"SO WHAT?" Harry shouted. "Don't you understand? If Snape gets hold of the stone, Voldemort's coming back! Haven't you heard what it was like when he was trying to take over? There won't be any Hogwarts to get expelled from! He'll flatten it, or turn it into a school for the Dark Arts! Losing points doesn't matter anymore, can't you see? D'you think he'll leave you and your families alone if Gryffindor wins the house cup? If I get caught before I can get to the stone, well, I'll have to go back to the Dursleys and wait for Voldemort to find me there, it's only dying a bit later than I would have, because I'm never going over to the Dark Side! I'm going through that trapdoor tonight and nothing you two say is going to stop me! Voldemort killed my parents, remember?"
(Harry Potter and the Sorcerer's Stone)
Based on the reading, the key elements of melodrama present in this quote are black or dark being evil, an underdog hero with determination but not necessarily talent, exaggerated emotions, and a strong dichotomy between good and evil. Harry refers to Voldemort and his followers as the dark side, and their practice as the dark arts. He knows what the correct thing is in this dangerous situation, and resolves to do it, despite being woefully unprepared and unqualified. He has the hard-luck past of losing his parents and being adopted by semi-abusive relatives to spur him on. He screams at his friends in an effort to make them understand the dire situation, although his explanation of the possible fallout from his intended actions range from death, which is undoubtedly the worst outcome, to being forced back to his cousins' house, which seems foolishly mild in comparison. Lastly, he draws a clear line between good and evil, dark and light, us and them. Gryffindor, home of the heroes, is contrasted starkly with Voldemort and the Dursleys, the epitome of evil in Harry's opinion.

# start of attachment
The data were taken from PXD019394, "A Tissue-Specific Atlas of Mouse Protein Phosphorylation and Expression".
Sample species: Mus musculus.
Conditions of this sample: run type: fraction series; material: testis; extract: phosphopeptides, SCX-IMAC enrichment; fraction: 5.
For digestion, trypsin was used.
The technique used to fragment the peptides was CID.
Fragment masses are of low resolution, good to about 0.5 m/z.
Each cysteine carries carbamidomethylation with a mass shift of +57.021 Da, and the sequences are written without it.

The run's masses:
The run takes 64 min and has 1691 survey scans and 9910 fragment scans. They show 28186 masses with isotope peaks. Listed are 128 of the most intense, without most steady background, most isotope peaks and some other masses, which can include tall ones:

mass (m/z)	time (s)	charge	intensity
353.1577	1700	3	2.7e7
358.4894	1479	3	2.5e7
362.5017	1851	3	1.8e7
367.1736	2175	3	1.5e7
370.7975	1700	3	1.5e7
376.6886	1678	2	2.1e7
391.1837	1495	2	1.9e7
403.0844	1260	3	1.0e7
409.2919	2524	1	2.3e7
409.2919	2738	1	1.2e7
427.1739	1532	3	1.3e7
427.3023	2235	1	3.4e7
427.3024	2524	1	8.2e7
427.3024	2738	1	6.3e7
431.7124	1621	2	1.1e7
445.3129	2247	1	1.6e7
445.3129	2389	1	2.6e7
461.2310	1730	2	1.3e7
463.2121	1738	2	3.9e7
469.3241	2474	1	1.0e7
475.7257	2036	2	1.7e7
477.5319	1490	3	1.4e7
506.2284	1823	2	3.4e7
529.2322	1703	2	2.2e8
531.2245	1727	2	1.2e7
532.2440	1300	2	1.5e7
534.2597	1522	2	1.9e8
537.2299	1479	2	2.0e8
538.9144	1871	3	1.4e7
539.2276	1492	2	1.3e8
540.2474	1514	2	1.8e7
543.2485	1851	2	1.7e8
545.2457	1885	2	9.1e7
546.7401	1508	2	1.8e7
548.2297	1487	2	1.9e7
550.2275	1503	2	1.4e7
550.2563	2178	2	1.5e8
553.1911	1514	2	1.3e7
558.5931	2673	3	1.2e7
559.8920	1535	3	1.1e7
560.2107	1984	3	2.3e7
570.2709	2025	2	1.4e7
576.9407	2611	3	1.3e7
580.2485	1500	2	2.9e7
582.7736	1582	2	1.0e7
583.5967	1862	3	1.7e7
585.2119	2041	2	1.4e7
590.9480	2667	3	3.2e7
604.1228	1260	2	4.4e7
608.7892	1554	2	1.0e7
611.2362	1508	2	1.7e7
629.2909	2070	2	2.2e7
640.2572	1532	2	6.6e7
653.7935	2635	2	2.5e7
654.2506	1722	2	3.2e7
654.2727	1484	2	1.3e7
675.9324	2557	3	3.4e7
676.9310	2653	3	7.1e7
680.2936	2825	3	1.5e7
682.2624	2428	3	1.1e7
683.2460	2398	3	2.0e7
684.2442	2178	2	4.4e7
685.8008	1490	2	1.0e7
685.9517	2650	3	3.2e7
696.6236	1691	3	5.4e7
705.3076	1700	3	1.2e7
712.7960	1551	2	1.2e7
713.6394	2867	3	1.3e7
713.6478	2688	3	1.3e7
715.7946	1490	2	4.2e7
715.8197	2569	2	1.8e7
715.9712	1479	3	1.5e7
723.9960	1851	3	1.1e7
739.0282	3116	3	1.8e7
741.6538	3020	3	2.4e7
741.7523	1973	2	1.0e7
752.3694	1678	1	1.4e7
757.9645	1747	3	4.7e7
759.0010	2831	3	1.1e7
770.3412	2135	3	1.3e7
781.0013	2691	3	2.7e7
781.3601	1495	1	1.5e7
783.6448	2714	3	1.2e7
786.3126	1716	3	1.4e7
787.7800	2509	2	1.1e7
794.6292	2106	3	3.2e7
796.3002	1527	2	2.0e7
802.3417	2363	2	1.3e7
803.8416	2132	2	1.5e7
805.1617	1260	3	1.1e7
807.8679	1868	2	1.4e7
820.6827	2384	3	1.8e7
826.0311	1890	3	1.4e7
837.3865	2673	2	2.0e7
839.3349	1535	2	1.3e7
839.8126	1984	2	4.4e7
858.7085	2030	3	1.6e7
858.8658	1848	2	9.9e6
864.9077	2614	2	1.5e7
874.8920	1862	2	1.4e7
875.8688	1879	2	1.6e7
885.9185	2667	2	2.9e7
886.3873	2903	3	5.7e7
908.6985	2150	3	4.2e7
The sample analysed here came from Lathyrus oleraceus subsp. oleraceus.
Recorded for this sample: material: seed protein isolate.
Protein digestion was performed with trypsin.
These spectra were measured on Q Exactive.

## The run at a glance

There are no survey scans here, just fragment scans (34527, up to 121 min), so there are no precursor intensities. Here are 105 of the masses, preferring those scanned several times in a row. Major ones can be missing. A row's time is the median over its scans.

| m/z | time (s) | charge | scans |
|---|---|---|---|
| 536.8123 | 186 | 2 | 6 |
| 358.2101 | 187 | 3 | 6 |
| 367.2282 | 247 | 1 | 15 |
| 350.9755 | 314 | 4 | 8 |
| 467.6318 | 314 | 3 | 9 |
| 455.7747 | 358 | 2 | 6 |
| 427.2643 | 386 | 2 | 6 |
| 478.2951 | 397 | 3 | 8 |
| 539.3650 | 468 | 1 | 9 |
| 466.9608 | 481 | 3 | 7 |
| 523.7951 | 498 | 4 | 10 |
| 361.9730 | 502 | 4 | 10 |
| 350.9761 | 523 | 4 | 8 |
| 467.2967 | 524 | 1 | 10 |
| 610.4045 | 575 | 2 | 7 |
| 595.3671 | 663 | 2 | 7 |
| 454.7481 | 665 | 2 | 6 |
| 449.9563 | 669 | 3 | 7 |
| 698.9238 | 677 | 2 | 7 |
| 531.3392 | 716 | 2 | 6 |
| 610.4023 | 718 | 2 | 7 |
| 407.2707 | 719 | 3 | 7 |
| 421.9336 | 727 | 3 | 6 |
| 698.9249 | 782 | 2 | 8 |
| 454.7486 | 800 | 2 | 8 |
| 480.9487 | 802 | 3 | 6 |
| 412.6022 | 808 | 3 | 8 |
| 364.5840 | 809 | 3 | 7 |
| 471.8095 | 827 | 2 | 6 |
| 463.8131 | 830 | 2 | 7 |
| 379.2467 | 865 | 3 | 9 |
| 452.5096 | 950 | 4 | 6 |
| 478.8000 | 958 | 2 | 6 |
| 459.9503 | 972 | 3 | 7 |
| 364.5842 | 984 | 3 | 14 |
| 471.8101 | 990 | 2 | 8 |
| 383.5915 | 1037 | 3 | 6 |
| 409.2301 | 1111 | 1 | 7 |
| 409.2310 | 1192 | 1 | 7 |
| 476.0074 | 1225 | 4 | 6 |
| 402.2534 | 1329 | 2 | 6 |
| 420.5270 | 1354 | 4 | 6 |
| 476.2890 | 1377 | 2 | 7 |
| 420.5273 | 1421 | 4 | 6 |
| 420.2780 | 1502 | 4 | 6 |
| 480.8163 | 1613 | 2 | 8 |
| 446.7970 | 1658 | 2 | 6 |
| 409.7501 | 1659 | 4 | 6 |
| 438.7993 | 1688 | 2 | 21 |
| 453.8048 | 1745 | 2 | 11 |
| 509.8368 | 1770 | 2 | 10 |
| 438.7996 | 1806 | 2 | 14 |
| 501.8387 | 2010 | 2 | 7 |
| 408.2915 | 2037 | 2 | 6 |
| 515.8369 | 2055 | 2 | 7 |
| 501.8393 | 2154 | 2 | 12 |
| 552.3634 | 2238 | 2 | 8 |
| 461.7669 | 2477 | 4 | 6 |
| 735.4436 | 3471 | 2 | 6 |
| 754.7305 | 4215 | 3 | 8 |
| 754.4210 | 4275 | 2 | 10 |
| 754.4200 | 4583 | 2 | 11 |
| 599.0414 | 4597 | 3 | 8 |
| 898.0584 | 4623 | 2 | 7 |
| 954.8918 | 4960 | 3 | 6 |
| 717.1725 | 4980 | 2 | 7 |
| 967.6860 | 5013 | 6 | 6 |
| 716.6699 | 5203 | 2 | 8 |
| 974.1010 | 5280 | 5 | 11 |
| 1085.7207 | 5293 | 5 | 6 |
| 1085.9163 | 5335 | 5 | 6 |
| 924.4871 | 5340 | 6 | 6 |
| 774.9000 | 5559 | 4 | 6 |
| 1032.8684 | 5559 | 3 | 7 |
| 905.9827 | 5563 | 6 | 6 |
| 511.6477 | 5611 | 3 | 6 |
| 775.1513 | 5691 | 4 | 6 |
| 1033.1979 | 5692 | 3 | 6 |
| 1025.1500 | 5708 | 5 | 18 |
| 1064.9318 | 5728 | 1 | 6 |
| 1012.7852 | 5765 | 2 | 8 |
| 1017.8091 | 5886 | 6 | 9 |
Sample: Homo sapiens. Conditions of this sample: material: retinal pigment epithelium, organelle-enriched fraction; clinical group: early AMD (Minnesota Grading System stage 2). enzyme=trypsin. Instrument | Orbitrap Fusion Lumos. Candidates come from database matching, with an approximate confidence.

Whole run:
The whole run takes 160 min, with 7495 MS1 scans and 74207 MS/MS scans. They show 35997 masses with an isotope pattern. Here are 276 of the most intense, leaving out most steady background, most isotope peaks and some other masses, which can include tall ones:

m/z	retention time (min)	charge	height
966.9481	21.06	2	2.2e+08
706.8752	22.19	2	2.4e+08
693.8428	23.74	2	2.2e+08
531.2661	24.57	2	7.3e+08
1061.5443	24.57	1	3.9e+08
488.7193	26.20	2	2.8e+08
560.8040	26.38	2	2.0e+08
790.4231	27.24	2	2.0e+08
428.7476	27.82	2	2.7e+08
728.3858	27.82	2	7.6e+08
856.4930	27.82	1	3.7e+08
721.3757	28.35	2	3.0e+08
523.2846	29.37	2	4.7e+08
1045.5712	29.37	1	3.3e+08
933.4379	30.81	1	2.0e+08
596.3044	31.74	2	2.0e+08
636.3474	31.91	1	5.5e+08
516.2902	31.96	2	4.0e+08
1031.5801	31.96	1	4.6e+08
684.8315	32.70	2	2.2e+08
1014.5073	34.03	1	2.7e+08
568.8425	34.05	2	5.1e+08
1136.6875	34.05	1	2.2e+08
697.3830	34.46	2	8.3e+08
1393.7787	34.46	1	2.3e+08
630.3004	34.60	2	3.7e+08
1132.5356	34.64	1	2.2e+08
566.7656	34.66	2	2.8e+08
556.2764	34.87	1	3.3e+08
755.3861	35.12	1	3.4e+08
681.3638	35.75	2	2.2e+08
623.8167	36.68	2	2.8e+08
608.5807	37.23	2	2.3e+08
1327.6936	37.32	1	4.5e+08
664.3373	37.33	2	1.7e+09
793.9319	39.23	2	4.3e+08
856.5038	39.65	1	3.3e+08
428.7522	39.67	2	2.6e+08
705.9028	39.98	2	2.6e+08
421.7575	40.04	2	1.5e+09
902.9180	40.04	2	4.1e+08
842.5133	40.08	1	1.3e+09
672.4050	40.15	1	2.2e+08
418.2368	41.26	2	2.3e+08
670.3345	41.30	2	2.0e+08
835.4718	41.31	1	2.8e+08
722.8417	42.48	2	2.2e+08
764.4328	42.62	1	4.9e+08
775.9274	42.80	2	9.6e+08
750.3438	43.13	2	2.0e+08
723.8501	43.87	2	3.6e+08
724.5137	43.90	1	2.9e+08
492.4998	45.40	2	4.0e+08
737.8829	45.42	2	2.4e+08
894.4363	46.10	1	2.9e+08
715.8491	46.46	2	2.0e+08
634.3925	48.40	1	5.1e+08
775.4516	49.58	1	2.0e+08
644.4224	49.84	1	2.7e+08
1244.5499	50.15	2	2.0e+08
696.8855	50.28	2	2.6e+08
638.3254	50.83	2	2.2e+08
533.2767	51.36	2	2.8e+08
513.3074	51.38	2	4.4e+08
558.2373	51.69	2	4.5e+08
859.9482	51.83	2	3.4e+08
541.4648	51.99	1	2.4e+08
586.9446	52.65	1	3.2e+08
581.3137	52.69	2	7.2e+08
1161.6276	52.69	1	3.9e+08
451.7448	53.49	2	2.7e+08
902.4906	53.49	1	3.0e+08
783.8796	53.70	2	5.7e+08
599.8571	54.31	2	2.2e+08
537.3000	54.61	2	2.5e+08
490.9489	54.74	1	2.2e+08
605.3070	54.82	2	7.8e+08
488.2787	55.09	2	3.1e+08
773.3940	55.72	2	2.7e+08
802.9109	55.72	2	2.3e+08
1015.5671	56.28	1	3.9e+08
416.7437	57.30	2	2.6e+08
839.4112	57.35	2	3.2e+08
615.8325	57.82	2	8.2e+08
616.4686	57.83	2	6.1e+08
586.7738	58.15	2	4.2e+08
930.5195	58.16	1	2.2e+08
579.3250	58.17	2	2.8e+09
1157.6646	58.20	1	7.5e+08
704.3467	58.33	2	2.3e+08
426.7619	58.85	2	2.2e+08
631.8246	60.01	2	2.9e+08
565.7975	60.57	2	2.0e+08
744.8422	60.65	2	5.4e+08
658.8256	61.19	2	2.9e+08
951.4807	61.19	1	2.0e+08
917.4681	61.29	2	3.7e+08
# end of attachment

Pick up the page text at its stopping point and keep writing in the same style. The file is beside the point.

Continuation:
"And?" Harry replied. "Maybe you just don't get it. If somebody else beats us to the stone, Voldemort will be back. It was much less fun to be at Hogwarts when he was here. In fact, we might not even be able to go here. He might get rid of it entirely. It doesn't really serve much purpose for him. Our in-house competition is significantly less important than this problem. They are actually entirely unrelated concerns. If I don't get to the stone first, I'll go back to my cousins' house and wait things out. I'm going to go after the stone and you guys can come if you want, but you shouldn't try to stop me from going just because you don't want to come. This means a lot to me."